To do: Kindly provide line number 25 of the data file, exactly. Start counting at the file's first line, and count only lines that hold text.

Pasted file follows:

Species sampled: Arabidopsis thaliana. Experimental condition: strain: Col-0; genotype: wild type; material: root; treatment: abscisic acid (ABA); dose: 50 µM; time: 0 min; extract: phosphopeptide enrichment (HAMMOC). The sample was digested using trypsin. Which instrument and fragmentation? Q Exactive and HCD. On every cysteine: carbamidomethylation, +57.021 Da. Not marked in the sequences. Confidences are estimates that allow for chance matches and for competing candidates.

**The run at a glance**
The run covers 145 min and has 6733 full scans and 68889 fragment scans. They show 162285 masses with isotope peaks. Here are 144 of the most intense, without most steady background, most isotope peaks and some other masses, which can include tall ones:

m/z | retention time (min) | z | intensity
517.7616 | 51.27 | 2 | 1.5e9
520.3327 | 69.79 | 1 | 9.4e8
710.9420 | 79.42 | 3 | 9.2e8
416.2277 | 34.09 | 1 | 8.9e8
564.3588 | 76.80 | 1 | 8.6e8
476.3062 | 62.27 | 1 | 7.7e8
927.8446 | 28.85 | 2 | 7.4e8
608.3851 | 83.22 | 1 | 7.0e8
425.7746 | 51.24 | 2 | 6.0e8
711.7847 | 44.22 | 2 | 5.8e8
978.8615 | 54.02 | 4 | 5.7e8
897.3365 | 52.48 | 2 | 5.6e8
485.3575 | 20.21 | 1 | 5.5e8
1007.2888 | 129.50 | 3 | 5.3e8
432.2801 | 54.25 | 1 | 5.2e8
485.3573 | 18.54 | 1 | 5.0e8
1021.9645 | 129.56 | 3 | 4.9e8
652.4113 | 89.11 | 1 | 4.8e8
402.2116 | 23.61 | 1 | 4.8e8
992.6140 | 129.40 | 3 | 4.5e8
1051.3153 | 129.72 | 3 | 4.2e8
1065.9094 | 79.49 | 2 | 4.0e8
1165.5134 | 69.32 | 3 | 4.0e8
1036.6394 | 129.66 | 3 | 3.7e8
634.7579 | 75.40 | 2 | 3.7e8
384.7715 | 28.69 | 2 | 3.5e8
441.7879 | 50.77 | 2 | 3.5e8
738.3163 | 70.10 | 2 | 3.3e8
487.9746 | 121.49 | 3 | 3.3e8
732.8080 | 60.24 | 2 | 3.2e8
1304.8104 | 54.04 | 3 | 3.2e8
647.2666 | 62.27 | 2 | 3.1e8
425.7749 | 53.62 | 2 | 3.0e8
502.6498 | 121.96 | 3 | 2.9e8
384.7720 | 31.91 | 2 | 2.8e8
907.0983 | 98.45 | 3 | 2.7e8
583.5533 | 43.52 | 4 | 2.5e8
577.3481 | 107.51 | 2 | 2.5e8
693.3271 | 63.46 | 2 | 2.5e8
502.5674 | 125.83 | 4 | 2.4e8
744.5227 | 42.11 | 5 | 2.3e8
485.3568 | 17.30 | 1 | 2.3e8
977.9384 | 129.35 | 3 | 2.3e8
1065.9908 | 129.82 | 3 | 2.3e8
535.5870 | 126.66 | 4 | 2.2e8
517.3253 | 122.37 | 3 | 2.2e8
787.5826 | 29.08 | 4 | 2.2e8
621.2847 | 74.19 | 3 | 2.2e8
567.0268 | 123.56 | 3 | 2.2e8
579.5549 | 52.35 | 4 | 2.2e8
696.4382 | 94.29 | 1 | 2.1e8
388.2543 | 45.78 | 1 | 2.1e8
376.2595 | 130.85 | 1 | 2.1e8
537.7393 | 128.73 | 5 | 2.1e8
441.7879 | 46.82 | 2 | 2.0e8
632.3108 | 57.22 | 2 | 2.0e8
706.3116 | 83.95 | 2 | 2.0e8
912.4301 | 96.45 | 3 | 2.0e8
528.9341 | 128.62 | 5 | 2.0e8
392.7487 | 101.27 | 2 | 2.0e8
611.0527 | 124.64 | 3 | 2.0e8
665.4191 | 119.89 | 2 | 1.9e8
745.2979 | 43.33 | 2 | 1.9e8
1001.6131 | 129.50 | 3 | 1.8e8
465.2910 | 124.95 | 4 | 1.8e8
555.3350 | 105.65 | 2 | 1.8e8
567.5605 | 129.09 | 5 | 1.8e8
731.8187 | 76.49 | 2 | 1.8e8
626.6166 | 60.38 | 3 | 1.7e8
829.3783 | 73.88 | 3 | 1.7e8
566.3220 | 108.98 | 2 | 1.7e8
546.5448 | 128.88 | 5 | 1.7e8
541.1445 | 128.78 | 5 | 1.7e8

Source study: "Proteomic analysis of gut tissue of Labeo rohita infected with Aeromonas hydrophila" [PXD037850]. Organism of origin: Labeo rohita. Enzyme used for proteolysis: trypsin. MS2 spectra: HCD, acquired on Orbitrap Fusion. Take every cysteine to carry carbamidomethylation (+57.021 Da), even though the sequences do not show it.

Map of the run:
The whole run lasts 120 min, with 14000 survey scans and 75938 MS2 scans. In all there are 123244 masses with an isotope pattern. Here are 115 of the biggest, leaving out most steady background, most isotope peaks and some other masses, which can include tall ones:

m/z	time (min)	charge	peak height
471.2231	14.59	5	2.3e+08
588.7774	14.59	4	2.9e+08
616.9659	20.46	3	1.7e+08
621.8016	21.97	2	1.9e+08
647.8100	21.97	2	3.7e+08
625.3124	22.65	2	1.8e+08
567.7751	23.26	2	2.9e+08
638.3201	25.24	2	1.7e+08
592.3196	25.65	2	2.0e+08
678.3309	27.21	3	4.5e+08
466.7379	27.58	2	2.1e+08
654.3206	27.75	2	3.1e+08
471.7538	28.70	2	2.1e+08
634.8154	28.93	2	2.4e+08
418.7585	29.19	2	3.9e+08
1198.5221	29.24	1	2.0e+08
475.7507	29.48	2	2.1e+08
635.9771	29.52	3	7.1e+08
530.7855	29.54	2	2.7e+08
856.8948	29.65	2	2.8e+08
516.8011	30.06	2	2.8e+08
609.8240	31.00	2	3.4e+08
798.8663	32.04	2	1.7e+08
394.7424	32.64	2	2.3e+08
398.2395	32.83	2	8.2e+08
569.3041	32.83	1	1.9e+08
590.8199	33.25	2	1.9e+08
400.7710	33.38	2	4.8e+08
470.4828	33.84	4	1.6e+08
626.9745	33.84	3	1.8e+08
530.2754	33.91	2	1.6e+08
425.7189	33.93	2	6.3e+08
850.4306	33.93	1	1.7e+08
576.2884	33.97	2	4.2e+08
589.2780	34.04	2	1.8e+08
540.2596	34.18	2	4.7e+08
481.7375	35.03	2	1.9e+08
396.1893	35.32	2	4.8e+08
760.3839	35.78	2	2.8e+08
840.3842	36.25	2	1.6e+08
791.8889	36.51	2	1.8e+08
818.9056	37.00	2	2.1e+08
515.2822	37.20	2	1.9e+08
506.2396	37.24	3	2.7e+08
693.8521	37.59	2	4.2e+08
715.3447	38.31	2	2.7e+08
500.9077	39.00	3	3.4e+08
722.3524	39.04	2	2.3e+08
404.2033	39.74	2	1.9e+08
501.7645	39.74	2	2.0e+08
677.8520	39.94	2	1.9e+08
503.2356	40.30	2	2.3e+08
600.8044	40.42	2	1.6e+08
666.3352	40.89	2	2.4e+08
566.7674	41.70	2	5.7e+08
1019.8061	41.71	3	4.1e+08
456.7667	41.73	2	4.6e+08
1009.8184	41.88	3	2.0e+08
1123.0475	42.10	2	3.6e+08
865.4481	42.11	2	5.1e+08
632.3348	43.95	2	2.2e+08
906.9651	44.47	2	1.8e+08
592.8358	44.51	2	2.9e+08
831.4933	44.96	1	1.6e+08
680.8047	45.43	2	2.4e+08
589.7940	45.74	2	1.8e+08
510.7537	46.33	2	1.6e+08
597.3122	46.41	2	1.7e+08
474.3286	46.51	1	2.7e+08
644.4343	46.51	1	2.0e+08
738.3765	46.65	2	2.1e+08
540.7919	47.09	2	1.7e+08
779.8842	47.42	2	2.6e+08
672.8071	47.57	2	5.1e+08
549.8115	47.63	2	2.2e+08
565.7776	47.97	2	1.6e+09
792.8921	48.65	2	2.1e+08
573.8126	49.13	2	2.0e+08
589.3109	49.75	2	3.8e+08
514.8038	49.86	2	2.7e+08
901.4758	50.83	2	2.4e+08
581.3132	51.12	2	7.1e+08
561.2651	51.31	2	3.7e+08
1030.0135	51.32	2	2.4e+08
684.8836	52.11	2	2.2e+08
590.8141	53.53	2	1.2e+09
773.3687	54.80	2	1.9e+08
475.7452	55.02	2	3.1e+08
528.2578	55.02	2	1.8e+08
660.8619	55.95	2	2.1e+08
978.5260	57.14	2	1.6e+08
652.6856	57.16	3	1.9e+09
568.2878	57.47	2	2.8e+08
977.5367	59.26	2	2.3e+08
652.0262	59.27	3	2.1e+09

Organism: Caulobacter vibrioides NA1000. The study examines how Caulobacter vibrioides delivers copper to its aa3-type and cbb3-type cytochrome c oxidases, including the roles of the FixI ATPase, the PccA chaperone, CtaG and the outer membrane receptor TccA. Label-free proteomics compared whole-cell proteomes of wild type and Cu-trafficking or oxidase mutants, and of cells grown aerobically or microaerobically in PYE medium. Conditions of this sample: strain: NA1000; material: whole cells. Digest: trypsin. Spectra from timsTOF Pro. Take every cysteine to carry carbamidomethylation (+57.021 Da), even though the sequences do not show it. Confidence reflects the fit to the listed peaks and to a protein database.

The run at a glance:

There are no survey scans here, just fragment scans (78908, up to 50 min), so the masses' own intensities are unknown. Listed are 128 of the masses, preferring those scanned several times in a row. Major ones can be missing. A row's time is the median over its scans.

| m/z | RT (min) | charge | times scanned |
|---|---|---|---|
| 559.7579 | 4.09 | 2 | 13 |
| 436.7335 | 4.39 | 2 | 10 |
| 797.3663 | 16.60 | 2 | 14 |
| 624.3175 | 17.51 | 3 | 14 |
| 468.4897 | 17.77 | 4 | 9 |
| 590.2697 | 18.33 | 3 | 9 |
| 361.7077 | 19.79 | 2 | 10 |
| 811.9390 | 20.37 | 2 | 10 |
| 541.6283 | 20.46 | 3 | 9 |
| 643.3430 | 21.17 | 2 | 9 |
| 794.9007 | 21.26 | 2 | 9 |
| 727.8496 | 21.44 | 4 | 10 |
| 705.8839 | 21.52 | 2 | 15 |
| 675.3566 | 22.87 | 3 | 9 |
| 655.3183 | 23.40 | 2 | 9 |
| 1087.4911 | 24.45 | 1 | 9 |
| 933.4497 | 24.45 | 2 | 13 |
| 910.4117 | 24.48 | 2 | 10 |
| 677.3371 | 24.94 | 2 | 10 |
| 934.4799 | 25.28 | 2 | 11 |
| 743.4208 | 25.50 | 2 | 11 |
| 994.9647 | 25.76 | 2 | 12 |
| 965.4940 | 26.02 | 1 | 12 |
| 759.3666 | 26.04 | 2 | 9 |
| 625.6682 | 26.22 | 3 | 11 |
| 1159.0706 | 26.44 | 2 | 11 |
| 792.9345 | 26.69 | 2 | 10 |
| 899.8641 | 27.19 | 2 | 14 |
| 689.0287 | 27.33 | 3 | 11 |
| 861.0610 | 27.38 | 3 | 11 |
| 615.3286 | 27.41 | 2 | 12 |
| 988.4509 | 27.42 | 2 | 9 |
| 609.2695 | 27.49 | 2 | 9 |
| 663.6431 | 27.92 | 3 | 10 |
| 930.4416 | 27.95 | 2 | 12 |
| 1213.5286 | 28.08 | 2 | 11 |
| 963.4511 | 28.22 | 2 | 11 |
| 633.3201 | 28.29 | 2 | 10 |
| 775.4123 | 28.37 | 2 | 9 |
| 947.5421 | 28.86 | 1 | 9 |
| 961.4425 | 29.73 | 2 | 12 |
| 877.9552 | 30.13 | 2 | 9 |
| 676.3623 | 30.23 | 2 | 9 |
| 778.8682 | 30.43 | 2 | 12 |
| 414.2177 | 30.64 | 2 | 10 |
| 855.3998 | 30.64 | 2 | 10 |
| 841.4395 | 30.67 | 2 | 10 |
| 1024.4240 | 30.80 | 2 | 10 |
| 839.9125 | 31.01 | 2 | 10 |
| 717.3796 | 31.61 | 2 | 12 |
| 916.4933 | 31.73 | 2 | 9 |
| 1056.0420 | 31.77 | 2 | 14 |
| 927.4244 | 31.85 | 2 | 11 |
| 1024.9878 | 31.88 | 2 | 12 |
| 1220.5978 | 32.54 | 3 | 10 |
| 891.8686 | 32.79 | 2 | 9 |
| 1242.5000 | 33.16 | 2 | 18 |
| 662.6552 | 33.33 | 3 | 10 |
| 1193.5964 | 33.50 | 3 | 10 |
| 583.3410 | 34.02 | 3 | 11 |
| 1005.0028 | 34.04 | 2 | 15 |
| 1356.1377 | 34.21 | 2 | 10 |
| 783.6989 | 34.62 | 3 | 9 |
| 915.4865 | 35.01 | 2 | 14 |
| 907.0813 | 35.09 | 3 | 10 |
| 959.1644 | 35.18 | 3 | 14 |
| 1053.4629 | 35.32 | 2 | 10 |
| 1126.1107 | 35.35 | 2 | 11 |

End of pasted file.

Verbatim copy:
1051.3153 | 129.72 | 3 | 4.2e8